Updated March 2018
But first, you may be wondering: What is a business plan?
The most common definition of a business plan is a written statement of business goals, a plan for achieving them, potential problems, an organizational structure, and a budget.
Many business owners make the mistake of thinking a business plan is a way of predicting the future. It isn’t magic; it’s just words and numbers on paper. The real purpose of a business plan is to help you create a mental framework that helps you explore and articulate how your business could grow and what could happen to it.
Here are some common mistakes new entrepreneurs make when drafting their business plans:
Mistake # 1: Relying too heavily on the business plan to make decisions.
Let’s say you own a cookie shop. You might be able to reasonably and accurately predict the number of cookies you will sell in 2015, but your ability to predict your sales in 2019 is much lower. Instead of focusing on the quantitative specifics of your business, you should focus on a qualitative strategy for how your business could work.
It’s more productive to concentrate on the “what-ifs” and things that could actually happen—and how you would respond to them since things seldom go according to plan.
Mistake #2: Not budgeting for unknown expenses.
When your business has several moving pieces, it’s hard for everything to go seamlessly the first time. You’ll most likely have unexpected setbacks—from a sick employee to a vendor who made a clerical error on your order and sent you only 100 widgets instead of 100,000 widgets. Mistakes happen and it’s best to be flexible since most businesses have unexpected expenses their first few years.
Mistake #3: Overemphasis on the business plan financials.
Numbers are important—and you need to have good estimates on how long you expect your product will take to develop, how many you expect to sell, and how much you expect your rent will cost. But numbers are only part of the story.
Everyone loves Excel (even some lawyers) but there is often too much time spent using it when drafting a business plan. Instead of focusing on a financial model, focus on scenarios and what-ifs to project how your business may or may not evolve.
Mistake #4: Overinvesting in appearance and format rather than functionality.
Looks may matter, but not nearly as much as we think. Don’t worry about the template: Focus on making sure you can show proof of concepts and that you have an understanding of your customers, your competitors, your legal and regulatory environment, and your costs.
Your business plan—more than anything else—needs to be a marketing plan: How will you reach your potential customers and what will you tell them to get them to buy your product or service?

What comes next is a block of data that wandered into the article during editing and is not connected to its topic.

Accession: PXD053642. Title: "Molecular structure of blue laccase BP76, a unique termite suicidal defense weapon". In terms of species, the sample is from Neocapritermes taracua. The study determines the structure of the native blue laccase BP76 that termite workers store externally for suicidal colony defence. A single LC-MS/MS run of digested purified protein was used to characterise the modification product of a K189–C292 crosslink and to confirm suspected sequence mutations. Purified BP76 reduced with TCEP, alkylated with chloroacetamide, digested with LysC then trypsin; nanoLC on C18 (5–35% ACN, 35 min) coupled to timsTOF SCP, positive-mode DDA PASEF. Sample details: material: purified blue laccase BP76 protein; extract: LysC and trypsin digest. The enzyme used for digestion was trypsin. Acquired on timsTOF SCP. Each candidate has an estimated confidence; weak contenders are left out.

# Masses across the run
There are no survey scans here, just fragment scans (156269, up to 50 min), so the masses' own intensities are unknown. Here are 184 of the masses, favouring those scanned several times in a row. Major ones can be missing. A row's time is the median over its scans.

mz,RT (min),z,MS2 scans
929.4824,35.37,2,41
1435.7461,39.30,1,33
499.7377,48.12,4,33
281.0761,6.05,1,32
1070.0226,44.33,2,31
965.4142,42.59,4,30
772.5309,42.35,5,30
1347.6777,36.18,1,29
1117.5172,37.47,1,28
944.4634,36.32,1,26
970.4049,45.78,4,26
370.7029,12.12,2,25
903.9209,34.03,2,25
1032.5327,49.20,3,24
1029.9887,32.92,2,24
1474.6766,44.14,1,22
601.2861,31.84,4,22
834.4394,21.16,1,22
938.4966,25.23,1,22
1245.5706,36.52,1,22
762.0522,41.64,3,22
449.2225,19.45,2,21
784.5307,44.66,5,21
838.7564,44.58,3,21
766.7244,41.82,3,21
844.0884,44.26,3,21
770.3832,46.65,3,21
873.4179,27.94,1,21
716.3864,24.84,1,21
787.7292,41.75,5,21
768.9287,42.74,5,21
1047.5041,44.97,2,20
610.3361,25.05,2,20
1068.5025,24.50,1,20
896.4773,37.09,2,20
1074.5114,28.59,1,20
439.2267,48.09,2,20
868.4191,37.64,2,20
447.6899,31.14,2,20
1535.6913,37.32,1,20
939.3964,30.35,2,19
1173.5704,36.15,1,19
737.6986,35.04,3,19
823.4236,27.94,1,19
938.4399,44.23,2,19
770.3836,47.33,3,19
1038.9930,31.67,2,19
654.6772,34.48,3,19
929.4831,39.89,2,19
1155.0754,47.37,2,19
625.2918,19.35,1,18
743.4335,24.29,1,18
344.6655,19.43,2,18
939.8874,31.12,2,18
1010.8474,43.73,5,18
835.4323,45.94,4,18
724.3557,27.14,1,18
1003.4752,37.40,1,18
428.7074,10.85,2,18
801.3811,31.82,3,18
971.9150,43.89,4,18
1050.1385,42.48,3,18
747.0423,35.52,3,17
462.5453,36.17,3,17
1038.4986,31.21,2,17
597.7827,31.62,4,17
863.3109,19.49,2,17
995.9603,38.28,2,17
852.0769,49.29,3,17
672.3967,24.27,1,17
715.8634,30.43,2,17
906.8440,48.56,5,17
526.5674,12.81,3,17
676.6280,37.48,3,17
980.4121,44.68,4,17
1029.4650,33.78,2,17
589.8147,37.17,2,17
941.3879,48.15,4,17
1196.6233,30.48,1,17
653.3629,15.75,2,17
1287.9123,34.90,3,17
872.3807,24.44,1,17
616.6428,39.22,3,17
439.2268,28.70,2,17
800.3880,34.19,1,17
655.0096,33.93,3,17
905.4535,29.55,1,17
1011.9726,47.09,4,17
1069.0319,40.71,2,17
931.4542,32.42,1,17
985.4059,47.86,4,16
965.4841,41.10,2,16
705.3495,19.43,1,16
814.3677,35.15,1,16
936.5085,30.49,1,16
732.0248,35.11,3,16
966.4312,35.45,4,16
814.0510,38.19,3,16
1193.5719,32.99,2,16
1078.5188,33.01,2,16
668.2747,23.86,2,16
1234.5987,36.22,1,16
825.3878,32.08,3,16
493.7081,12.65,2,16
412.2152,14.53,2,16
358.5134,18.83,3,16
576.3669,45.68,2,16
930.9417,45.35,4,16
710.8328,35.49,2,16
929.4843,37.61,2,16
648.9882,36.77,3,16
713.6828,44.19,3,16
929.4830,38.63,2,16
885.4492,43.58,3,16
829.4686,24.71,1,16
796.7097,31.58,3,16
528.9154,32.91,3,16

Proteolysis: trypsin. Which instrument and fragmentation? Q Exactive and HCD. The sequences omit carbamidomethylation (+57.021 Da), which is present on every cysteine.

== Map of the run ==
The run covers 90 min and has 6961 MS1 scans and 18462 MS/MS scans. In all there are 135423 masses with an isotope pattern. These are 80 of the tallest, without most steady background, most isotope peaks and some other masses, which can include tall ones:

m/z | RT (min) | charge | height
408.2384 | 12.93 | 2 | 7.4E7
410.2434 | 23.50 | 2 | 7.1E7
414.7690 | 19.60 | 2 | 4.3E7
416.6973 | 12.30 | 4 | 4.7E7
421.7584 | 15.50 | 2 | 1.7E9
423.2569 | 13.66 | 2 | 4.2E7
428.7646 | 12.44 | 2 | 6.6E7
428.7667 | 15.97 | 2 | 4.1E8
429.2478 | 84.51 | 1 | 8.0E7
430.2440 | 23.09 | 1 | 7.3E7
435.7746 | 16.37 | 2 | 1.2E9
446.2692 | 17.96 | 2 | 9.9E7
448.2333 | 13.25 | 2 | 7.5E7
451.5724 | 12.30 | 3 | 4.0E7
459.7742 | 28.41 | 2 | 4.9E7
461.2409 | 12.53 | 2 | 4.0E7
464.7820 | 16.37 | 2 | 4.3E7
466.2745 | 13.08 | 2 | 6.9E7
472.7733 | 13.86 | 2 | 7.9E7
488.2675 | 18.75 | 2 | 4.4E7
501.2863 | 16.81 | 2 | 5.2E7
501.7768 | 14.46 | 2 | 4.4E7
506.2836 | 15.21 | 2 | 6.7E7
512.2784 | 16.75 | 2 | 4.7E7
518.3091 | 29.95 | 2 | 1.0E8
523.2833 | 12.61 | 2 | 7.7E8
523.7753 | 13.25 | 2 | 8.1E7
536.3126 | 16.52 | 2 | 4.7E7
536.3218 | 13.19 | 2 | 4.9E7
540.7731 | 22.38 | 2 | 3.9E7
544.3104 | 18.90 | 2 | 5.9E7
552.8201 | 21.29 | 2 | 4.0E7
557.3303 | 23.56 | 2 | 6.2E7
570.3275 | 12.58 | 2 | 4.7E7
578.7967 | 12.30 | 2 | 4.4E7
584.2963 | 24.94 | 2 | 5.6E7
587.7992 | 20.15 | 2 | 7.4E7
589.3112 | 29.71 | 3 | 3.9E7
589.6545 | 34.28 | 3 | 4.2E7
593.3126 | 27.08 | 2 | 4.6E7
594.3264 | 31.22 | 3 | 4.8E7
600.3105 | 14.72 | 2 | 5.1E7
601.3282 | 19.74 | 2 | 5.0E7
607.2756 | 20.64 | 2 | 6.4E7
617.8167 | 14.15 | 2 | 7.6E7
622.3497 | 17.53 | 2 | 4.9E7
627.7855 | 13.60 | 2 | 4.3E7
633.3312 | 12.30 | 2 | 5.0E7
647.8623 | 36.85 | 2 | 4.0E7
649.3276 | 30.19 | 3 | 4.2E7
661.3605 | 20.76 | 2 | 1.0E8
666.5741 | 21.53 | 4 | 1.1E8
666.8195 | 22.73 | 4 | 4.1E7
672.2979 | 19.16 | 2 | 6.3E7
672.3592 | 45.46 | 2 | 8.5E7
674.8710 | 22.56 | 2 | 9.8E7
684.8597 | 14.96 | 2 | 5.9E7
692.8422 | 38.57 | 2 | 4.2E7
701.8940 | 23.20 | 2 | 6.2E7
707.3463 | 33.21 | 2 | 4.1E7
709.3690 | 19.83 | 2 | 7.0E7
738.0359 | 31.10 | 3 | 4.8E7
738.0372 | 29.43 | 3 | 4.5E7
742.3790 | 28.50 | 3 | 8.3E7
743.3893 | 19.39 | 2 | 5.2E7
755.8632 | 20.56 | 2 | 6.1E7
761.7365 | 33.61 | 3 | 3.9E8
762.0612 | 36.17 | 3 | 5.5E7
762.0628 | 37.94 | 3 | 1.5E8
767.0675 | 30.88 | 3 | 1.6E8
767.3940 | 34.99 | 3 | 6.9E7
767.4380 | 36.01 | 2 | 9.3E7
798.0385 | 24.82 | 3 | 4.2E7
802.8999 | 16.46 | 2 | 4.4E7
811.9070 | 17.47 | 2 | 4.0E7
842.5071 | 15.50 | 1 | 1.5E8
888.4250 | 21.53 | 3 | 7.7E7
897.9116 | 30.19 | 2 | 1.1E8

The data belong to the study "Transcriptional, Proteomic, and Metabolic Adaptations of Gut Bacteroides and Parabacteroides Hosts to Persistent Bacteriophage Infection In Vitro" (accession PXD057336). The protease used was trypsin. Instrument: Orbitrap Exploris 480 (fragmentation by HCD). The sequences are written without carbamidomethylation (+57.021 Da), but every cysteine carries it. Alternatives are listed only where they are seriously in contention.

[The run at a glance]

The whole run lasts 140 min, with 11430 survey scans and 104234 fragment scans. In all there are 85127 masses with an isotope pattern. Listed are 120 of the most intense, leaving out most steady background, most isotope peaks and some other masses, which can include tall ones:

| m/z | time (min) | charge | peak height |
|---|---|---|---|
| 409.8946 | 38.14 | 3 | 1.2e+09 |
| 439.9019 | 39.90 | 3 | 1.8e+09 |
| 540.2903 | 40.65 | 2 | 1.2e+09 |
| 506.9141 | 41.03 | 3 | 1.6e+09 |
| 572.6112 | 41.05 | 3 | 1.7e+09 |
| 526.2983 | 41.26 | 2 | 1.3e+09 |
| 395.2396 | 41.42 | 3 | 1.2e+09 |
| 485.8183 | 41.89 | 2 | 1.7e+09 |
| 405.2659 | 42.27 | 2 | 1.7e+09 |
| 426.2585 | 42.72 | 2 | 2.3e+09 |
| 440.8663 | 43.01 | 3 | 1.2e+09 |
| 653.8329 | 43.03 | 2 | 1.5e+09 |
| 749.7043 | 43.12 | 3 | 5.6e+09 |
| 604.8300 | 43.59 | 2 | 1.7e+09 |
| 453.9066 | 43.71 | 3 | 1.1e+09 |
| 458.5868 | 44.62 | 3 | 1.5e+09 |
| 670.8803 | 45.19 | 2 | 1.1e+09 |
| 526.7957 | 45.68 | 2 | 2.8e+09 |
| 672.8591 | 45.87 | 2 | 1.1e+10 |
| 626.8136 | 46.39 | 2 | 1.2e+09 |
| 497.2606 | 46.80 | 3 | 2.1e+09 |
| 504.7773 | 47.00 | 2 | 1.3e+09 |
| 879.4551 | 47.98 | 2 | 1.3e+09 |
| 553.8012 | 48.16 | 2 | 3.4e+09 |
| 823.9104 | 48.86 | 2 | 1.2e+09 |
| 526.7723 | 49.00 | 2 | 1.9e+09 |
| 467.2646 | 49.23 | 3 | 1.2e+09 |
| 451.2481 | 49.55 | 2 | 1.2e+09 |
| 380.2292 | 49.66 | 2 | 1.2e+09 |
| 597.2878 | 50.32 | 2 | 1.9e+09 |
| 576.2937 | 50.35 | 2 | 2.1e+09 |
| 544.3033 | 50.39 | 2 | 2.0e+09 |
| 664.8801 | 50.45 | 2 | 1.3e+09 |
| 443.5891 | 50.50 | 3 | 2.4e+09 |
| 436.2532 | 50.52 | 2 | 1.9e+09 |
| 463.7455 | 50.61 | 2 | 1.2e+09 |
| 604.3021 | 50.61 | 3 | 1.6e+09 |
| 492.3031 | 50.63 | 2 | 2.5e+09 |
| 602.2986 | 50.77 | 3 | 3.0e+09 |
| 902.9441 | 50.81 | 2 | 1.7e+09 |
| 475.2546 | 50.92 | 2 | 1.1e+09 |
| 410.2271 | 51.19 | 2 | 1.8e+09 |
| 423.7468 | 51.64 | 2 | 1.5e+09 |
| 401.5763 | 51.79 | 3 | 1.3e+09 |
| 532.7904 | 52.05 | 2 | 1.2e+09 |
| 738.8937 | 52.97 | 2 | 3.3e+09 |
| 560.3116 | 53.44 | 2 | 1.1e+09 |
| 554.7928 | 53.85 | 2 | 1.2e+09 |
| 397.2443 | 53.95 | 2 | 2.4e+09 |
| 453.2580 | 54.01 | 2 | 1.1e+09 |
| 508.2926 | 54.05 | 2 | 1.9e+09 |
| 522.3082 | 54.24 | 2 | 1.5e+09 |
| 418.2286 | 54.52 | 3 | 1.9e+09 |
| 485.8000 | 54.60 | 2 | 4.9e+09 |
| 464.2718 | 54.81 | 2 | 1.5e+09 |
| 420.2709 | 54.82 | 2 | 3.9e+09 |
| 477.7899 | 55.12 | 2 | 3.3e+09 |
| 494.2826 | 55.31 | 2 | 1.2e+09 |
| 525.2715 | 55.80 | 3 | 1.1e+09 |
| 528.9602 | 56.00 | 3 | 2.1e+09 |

Mistake #5: Failing to identify competition and responses to common questions.
No one likes to think of the worst-case scenario when they’re planning a business. In fact, by just announcing to the world that you’re starting a business, you’ll most likely receive so much positive feedback from family and friends that it may be hard to think of what could go wrong.
But before you get too excited, a good business plan will help you (1) survey the competitors in the market space and (2) prepare responses to common critiques and setbacks. You need to anticipate your audience’s questions and concerns so that you can address them.
Pretending challenges don’t exist won’t make them disappear; it’ll just make you less prepared to deal with them. It’s tough to identify all of the potential challenges, but you’re still better off studying and addressing the ones you can.
Mistake #6: Not enjoying the process.
Trust me: I am just as annoyed as you are when my family and friends criticize me for not “enjoying the journey”—whatever that means.
But business planning should be something you find helpful and not burdensome. It’s for you. If your plan is starting to feel like an obligation, then you may want to take a step back and see if you are (1) trying to write something that is way too long, (2) relying too heavily on data instead of philosophy and values, and (3) writing a plan that would be impossible to accomplish. If you can’t make your business make sense—and seem exciting—on paper, it’s probably best to take a step back for a moment.
In the end, it’s your business, so if a specific business plan doesn’t fit your learning or presentation style, then find or create a different one. Since the purpose of the plan is to create clear communication between yourself and others about your business, it’s up to you to figure how to accomplish it.
Rocket Lawyer can help you get started! Start your business plan today.